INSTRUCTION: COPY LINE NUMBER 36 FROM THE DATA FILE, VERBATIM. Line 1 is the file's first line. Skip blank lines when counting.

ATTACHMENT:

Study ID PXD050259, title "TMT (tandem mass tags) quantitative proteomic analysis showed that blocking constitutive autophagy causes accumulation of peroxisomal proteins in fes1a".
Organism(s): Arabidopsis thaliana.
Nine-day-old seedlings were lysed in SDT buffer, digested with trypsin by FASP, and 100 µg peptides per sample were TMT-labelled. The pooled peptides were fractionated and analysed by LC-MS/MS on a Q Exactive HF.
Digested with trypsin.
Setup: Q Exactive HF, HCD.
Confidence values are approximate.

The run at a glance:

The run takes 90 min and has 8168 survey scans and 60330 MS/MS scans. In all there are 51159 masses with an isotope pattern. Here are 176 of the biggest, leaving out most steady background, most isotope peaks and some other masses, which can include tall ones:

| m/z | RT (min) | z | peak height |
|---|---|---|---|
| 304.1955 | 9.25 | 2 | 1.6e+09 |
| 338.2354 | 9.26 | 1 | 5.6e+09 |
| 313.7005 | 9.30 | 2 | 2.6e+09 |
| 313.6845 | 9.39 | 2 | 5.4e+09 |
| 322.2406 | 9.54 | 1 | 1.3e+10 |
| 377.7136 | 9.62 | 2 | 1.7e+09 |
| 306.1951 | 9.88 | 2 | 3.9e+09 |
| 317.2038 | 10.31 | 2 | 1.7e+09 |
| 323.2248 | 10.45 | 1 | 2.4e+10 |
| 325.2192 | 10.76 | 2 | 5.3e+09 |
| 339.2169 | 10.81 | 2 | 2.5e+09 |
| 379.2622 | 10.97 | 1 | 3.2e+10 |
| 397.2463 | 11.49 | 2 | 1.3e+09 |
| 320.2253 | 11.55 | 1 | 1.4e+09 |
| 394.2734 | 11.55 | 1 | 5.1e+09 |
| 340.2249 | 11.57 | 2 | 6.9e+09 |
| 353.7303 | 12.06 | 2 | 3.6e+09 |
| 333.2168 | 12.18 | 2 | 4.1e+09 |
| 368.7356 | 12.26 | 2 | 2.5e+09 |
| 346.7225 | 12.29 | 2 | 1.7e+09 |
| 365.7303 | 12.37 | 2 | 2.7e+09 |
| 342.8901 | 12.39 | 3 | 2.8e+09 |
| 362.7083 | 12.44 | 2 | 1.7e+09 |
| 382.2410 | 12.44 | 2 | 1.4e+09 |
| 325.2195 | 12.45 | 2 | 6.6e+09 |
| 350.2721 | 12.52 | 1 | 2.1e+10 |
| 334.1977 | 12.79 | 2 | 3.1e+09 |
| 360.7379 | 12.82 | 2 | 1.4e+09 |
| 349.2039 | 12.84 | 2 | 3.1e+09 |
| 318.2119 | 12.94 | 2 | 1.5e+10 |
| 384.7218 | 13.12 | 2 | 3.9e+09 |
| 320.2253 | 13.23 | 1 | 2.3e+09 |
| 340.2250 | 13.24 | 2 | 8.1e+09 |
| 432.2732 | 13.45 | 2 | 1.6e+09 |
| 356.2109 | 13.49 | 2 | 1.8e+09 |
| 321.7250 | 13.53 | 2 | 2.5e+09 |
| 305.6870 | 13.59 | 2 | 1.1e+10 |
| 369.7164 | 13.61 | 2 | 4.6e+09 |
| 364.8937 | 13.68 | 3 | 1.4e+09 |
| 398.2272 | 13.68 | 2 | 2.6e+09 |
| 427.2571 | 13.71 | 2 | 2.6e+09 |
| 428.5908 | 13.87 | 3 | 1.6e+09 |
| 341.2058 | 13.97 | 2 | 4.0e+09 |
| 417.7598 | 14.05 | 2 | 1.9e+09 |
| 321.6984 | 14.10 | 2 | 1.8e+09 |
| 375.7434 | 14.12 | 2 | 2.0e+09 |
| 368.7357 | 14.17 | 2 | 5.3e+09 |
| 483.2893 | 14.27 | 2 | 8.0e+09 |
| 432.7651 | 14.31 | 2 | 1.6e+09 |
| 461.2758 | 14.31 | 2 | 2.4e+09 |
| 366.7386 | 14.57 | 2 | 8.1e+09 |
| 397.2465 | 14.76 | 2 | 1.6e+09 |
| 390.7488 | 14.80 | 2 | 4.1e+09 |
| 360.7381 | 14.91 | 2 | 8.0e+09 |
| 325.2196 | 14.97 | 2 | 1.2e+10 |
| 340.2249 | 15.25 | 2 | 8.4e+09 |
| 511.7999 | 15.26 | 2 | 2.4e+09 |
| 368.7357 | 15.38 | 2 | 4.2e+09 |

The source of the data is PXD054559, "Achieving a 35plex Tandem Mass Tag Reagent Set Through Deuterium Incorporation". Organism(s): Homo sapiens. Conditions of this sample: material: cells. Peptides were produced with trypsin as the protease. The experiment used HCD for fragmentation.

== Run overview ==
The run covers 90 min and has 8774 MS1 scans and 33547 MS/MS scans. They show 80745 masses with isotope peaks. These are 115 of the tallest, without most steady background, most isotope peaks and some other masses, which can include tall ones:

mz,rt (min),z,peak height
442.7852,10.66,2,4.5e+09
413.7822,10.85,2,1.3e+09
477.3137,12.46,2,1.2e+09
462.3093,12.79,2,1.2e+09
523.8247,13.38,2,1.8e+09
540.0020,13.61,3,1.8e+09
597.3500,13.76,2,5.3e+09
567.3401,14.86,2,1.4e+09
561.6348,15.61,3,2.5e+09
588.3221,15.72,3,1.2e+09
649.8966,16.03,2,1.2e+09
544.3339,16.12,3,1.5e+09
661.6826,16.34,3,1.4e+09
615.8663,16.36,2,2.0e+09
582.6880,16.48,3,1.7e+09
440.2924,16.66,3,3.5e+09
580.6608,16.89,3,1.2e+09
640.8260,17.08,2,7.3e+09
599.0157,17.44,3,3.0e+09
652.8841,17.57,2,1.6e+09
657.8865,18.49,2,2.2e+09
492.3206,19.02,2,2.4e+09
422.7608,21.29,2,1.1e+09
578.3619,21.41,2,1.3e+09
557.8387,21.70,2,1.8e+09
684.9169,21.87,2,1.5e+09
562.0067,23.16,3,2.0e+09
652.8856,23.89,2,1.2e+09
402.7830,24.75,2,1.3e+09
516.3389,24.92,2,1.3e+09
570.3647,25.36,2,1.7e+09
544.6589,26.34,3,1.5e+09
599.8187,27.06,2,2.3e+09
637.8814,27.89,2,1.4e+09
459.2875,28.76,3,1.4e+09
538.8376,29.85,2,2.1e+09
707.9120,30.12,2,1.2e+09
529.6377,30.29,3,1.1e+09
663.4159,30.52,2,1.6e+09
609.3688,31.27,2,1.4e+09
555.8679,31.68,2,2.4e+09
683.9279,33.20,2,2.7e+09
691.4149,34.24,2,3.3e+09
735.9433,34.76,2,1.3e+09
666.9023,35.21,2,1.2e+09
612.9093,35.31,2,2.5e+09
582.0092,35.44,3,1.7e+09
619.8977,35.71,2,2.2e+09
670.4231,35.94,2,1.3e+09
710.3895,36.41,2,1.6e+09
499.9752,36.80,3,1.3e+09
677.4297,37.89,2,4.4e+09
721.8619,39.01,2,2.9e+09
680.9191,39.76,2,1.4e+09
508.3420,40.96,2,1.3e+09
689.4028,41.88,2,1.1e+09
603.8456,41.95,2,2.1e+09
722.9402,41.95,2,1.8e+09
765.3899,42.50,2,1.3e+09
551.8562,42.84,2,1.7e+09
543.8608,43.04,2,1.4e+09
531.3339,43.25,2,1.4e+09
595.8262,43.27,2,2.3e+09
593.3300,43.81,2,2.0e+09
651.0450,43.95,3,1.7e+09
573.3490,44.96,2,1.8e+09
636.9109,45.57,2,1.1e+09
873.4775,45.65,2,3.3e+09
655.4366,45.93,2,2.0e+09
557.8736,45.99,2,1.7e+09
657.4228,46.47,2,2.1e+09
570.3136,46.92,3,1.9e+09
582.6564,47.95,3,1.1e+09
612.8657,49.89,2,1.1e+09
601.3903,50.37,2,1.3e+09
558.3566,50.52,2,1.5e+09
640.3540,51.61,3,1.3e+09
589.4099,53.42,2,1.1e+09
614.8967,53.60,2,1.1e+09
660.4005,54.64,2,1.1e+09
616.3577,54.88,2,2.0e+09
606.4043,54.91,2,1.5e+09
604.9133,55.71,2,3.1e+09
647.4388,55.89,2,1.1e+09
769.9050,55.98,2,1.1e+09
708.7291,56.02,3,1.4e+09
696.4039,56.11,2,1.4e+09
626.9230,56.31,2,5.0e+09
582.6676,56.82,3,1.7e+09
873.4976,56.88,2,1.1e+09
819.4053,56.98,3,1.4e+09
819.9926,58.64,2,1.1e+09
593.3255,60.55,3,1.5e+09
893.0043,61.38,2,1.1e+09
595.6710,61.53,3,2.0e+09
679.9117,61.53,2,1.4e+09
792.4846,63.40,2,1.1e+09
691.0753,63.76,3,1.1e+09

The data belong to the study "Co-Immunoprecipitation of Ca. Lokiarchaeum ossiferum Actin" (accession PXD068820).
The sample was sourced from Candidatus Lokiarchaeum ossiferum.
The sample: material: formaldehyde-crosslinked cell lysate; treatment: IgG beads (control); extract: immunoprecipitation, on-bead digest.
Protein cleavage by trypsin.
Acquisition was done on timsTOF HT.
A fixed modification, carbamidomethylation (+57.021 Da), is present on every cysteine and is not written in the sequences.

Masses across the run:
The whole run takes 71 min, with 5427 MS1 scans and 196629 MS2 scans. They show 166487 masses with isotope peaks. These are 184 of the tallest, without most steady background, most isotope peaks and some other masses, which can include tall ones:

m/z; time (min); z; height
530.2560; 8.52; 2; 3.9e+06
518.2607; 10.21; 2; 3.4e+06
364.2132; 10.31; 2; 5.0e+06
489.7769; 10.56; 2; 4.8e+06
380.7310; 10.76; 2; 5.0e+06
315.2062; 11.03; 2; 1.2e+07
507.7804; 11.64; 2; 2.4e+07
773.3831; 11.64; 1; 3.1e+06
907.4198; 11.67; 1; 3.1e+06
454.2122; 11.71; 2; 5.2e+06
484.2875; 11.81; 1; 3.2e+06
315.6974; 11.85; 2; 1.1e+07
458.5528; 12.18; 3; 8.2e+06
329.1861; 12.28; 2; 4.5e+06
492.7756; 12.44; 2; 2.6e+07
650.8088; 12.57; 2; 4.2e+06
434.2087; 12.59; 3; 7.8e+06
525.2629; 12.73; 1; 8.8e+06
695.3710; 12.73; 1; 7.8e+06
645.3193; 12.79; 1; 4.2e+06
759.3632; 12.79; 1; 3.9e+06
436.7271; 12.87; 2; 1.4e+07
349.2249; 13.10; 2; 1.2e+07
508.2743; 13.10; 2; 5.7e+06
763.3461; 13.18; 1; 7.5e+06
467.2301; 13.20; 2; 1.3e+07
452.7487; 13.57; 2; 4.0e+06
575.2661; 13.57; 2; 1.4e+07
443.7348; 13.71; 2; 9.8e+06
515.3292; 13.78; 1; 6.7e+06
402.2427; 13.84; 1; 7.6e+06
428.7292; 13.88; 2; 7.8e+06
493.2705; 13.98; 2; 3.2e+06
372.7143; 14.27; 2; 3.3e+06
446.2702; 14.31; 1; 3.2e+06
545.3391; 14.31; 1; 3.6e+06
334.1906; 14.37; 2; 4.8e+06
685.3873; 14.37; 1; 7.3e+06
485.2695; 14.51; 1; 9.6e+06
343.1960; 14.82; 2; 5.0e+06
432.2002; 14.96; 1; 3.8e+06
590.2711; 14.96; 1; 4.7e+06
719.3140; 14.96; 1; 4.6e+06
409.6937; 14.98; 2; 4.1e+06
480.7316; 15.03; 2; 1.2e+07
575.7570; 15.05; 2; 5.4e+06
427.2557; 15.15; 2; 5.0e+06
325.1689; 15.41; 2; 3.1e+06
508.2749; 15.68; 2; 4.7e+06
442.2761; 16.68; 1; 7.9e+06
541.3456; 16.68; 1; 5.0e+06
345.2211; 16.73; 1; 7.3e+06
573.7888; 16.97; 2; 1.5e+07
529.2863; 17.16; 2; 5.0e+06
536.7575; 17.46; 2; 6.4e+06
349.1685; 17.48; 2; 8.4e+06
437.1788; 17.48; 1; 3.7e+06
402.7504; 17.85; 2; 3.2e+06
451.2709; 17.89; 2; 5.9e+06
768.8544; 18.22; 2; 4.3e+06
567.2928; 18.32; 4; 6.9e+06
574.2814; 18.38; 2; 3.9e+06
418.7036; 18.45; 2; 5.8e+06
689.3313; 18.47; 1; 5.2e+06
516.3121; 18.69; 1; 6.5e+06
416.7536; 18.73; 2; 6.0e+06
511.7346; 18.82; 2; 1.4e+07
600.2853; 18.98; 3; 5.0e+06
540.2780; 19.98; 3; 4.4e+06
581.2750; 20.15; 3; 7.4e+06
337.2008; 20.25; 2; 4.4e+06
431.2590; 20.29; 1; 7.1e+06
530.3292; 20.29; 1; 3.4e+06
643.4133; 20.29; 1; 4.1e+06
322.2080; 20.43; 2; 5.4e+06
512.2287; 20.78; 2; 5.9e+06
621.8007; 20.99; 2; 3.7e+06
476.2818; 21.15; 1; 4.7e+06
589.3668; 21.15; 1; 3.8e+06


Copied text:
| 350.2721 | 12.52 | 1 | 2.1e+10 |